If that isn’t working (and even if it is), Whittaker advises parents to consider therapy as an option, particularly as social media is making many children more comfortable with the idea of speaking to someone. But Whittaker points out that parents should be mindful that some therapists are overloaded, which means vigilance is necessary.
“Many therapists and psychologists aren’t taking new clients simply because of the volume of current clients. In that situation, don’t just give up. Ask for referrals, keep looking,” she said.
When Dionne Blacknell’s son first began complaining about being locked inside, she admits that she would dismiss his concerns and highlight how some people “had it so much worse.”
“I would also remind him of how many people died and how lucky we were. I didn’t realize that I was pushing aside his feelings. He was a senior and everything he had worked for – graduation, prom, college – had been upended. I had to give him room to grieve that,” she said.
There’s no comprehensive word to sum up the emotions of this moment. Dr. Whittaker describes it as a general sense of grief.
“When we hear the word ‘grief,’ we tend to think of the death of a loved one or somebody really close,” she says–a tragically frequent occurrence since COVID-19 began. “On top of that, there’s the grief of losing your sense of normalcy, routine and social connections. We have to allow our children room to grieve, even something that may not seem as important to us as adults.”
It’s not always easy to recognize when someone is going through a mental health crisis, especially if they aren’t particularly forthcoming with their emotions. Dr. Whittaker encourages parents to pay attention to their child’s behavior. She said that if they appear disengaged, unmotivated or acting out, parents should take those as warning signs.
“What families really want to look for is changes in behaviors, changes in personality,” Whittaker says. “If your child isn’t talking to you as much anymore, or spending a lot time by themselves,” that’s a red flag, especially if they’re not taking time to connect with their friends virtually. “Sometimes, it can be normal teen angst, but you still should be aware.”
You may also see a decrease in motivation, Whittaker notes, especially without the routine of in-person schooling. If your student is having a hard time getting out of bed, if they’re sleeping too little or if their appetite has changed, this may denote mental stress.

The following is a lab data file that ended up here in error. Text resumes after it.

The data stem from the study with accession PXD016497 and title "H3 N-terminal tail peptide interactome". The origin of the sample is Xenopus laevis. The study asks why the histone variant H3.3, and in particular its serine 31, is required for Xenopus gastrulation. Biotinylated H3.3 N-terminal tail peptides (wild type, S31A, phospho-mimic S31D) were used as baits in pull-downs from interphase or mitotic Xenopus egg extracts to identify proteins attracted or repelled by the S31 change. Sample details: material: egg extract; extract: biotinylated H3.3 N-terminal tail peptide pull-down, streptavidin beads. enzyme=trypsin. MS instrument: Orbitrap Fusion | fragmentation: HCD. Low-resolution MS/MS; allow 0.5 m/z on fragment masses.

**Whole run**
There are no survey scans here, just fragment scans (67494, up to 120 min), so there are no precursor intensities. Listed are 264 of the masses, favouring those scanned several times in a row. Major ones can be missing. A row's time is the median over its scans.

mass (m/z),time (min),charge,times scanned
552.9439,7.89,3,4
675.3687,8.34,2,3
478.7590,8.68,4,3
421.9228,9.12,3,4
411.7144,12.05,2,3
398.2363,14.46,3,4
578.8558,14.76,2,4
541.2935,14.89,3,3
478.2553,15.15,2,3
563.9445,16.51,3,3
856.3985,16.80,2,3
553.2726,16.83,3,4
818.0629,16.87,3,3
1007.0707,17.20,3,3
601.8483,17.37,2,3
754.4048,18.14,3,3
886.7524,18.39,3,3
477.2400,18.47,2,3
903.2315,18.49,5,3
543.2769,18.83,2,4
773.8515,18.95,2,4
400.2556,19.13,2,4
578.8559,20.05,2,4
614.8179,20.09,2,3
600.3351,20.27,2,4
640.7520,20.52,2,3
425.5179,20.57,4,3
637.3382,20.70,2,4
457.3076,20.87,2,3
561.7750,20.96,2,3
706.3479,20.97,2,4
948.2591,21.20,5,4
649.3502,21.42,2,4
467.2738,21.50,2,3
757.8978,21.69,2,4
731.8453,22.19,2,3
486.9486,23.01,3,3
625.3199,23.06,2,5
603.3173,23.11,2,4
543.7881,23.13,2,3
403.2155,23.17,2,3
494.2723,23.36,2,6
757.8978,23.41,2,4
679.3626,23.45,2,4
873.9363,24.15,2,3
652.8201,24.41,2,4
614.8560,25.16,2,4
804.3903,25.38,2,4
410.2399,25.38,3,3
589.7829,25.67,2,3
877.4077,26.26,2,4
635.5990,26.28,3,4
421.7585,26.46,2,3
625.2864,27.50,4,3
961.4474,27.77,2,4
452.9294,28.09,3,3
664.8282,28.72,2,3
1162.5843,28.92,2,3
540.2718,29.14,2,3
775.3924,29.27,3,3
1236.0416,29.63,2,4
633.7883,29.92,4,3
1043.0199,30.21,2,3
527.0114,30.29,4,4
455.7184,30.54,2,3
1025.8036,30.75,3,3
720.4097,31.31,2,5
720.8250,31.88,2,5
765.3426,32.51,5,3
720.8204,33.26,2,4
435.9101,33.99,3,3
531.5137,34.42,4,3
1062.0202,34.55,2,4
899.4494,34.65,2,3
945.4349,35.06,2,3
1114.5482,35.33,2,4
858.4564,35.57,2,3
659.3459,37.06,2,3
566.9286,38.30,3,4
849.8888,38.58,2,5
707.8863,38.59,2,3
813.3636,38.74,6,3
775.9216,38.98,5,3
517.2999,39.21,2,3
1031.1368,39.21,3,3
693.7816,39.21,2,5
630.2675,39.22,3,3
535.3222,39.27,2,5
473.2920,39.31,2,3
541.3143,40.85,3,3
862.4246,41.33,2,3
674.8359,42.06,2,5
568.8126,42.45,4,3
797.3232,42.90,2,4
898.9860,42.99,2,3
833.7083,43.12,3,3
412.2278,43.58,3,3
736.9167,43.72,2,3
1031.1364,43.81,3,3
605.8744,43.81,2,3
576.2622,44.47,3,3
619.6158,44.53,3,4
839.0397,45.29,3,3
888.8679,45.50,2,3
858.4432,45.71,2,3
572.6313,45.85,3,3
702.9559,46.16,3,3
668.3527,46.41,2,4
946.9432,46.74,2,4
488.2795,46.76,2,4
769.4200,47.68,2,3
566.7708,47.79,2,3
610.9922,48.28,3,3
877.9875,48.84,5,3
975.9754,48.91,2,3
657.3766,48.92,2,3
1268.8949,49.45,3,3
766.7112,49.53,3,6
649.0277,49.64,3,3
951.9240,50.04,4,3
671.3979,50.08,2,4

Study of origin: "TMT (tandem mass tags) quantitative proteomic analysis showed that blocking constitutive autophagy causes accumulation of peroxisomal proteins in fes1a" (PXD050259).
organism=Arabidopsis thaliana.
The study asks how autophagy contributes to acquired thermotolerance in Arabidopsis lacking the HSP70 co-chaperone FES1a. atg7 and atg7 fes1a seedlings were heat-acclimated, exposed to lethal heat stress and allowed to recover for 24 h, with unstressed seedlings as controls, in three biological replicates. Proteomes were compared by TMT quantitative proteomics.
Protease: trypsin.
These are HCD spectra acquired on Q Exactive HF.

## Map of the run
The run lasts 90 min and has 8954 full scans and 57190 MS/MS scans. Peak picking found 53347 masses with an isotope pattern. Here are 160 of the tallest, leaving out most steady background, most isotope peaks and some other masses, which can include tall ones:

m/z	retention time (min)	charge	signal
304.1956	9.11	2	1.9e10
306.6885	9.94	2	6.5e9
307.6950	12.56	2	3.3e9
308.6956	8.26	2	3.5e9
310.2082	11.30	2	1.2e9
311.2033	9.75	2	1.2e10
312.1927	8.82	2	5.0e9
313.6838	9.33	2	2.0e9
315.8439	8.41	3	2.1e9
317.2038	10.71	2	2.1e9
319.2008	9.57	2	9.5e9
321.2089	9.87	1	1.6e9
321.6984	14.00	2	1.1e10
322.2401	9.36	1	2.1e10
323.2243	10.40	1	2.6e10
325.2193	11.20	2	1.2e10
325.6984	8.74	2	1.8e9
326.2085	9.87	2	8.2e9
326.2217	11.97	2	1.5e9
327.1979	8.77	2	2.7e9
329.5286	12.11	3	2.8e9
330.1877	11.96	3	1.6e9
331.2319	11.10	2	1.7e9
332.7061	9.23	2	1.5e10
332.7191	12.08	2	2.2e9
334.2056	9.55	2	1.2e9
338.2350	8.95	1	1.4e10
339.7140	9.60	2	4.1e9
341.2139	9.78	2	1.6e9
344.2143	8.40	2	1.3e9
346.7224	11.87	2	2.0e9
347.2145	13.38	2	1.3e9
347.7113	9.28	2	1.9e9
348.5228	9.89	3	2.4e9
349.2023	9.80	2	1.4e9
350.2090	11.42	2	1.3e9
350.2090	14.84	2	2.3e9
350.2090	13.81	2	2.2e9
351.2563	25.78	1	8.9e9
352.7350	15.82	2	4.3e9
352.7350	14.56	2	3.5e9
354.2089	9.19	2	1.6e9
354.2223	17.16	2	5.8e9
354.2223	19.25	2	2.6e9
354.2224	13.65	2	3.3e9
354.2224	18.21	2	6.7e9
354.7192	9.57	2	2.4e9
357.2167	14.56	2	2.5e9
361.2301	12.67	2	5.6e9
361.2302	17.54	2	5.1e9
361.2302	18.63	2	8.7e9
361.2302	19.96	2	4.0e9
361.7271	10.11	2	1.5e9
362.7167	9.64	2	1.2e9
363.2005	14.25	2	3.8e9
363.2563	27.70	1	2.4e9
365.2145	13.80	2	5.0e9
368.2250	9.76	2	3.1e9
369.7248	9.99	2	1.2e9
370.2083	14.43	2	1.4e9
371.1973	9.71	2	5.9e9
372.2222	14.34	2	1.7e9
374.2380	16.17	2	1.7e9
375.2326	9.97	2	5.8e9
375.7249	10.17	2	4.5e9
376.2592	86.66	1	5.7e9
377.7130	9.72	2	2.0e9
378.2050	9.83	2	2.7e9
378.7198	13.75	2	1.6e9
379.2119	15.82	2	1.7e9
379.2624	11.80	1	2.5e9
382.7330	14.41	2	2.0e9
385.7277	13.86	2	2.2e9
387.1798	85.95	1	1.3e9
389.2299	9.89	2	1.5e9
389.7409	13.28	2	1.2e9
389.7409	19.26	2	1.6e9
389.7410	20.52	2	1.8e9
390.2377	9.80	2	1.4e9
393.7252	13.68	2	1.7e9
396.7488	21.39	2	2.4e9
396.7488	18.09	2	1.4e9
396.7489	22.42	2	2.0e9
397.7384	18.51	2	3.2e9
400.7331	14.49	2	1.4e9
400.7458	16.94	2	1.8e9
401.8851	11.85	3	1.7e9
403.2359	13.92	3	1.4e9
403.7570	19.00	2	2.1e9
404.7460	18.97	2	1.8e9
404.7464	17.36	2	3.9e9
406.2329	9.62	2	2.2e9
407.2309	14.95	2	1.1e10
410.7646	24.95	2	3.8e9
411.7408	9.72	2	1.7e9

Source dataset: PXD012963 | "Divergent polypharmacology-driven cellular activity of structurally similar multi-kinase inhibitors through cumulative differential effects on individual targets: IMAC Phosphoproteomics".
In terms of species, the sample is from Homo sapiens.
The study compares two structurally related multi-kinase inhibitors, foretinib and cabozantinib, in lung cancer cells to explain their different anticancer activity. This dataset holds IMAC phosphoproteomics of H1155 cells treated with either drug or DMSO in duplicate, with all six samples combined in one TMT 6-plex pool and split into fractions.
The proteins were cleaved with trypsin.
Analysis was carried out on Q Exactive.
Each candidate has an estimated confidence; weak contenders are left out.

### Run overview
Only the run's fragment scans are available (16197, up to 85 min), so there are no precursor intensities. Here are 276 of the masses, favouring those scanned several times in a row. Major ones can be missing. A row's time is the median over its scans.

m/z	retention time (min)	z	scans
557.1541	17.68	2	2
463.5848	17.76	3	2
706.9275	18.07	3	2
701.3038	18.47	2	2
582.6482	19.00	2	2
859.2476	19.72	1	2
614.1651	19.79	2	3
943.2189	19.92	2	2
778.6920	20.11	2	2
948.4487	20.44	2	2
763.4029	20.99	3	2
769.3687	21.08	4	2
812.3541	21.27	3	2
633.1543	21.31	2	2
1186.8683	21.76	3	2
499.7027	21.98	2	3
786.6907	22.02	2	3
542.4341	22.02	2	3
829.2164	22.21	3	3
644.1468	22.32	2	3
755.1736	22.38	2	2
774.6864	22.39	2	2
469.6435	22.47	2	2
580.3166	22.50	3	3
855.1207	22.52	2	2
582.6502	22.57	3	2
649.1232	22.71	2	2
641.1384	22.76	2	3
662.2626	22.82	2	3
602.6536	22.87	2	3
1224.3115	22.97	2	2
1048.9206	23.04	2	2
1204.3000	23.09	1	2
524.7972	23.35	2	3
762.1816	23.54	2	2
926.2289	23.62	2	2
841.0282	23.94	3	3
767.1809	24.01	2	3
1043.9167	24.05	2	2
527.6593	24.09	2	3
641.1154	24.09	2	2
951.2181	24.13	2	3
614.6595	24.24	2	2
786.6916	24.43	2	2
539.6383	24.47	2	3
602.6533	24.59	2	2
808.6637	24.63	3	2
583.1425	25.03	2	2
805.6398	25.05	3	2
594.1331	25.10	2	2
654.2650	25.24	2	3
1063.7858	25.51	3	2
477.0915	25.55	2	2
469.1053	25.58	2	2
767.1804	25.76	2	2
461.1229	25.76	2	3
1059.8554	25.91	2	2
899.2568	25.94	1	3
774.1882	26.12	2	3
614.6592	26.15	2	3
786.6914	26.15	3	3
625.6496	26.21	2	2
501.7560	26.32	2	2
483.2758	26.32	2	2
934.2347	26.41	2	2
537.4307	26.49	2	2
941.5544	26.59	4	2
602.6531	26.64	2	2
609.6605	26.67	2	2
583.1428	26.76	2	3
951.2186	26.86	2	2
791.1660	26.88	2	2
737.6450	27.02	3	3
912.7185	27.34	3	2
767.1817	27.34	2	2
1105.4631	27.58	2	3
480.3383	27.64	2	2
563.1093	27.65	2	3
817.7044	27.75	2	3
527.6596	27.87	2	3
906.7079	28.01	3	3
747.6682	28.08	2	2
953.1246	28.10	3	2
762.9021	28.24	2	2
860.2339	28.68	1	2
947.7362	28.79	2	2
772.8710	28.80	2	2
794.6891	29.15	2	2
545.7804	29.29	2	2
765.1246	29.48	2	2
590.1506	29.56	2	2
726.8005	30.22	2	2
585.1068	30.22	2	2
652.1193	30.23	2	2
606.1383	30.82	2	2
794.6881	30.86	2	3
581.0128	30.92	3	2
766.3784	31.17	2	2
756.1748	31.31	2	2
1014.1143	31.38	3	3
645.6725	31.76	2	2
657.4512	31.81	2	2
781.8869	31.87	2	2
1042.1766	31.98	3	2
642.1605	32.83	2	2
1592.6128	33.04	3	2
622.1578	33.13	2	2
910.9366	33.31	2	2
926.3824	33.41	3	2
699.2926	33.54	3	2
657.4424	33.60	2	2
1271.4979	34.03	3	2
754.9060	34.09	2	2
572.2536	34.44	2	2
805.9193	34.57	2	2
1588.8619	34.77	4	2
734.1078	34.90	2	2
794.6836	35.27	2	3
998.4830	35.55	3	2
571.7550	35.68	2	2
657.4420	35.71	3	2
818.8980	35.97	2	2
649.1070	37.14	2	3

“As a parent, follow your gut,” Whittaker says. “If you feel like something might not be right, it’s better to talk with them or find someone for them to talk to before it might spiral into something more serious.”
In general, it helps just to be present and available. Active Minds, a nonprofit advocacy group supporting mental health education for students, found that the number one way parents can support students is simply by spending time with them.
“It doesn’t have to be productive time,” Chief Program Officer Laura Horne says. “Maybe you allow more time online than usual to let them connect with their friends. Maybe you incorporate morning walks or evening dinners into your daily routine. Whatever it is, this will help create the space necessary to dive in deeper.”
No clue how to start the conversation? Horne lays out a three-step tool from Active Minds to help people talk about mental health.
Validate. When we hear that someone is struggling, our instinct is to start offering solutions. Instead, validate the other person’s experience. Instead of, “It could be so much worse!” say “I hear you and I understand.”
Appreciate. Admire the courage it took to admit something so personal.
Refer. Take concrete action. Don’t just offer up a list of counseling services. Ask questions to help your young adult explore the different ideas for where help can come from. Remember that what works for you may not work for them.
80% experienced some negative impact on their mental health
20% mental health significantly worsened
- National Suicide Prevention Lifeline (24/7): 1-800-273-8255
- Crisis Text Line: 741741
- Talk or Text Therapy: Talkspace, BetterHelp, Trusst
- Texas Youth Hotline: 800-989-6884 or text 512-872-5777
- Texas Suicide Prevention Hotline: 800-273-TALK (800-273-8255)
- Alanon and Alateen: 888-4AL-ANON (888-425-2666)
- Texas Substance Abuse Hotline: 877-9-NO-DRUG (877-966-3784)
- Texas Suicide Prevention: 800-273-TALK (800-273-8255)
Harris County’s COVID-19 Mental Health Support Line: 833-251-7544, available 24/7.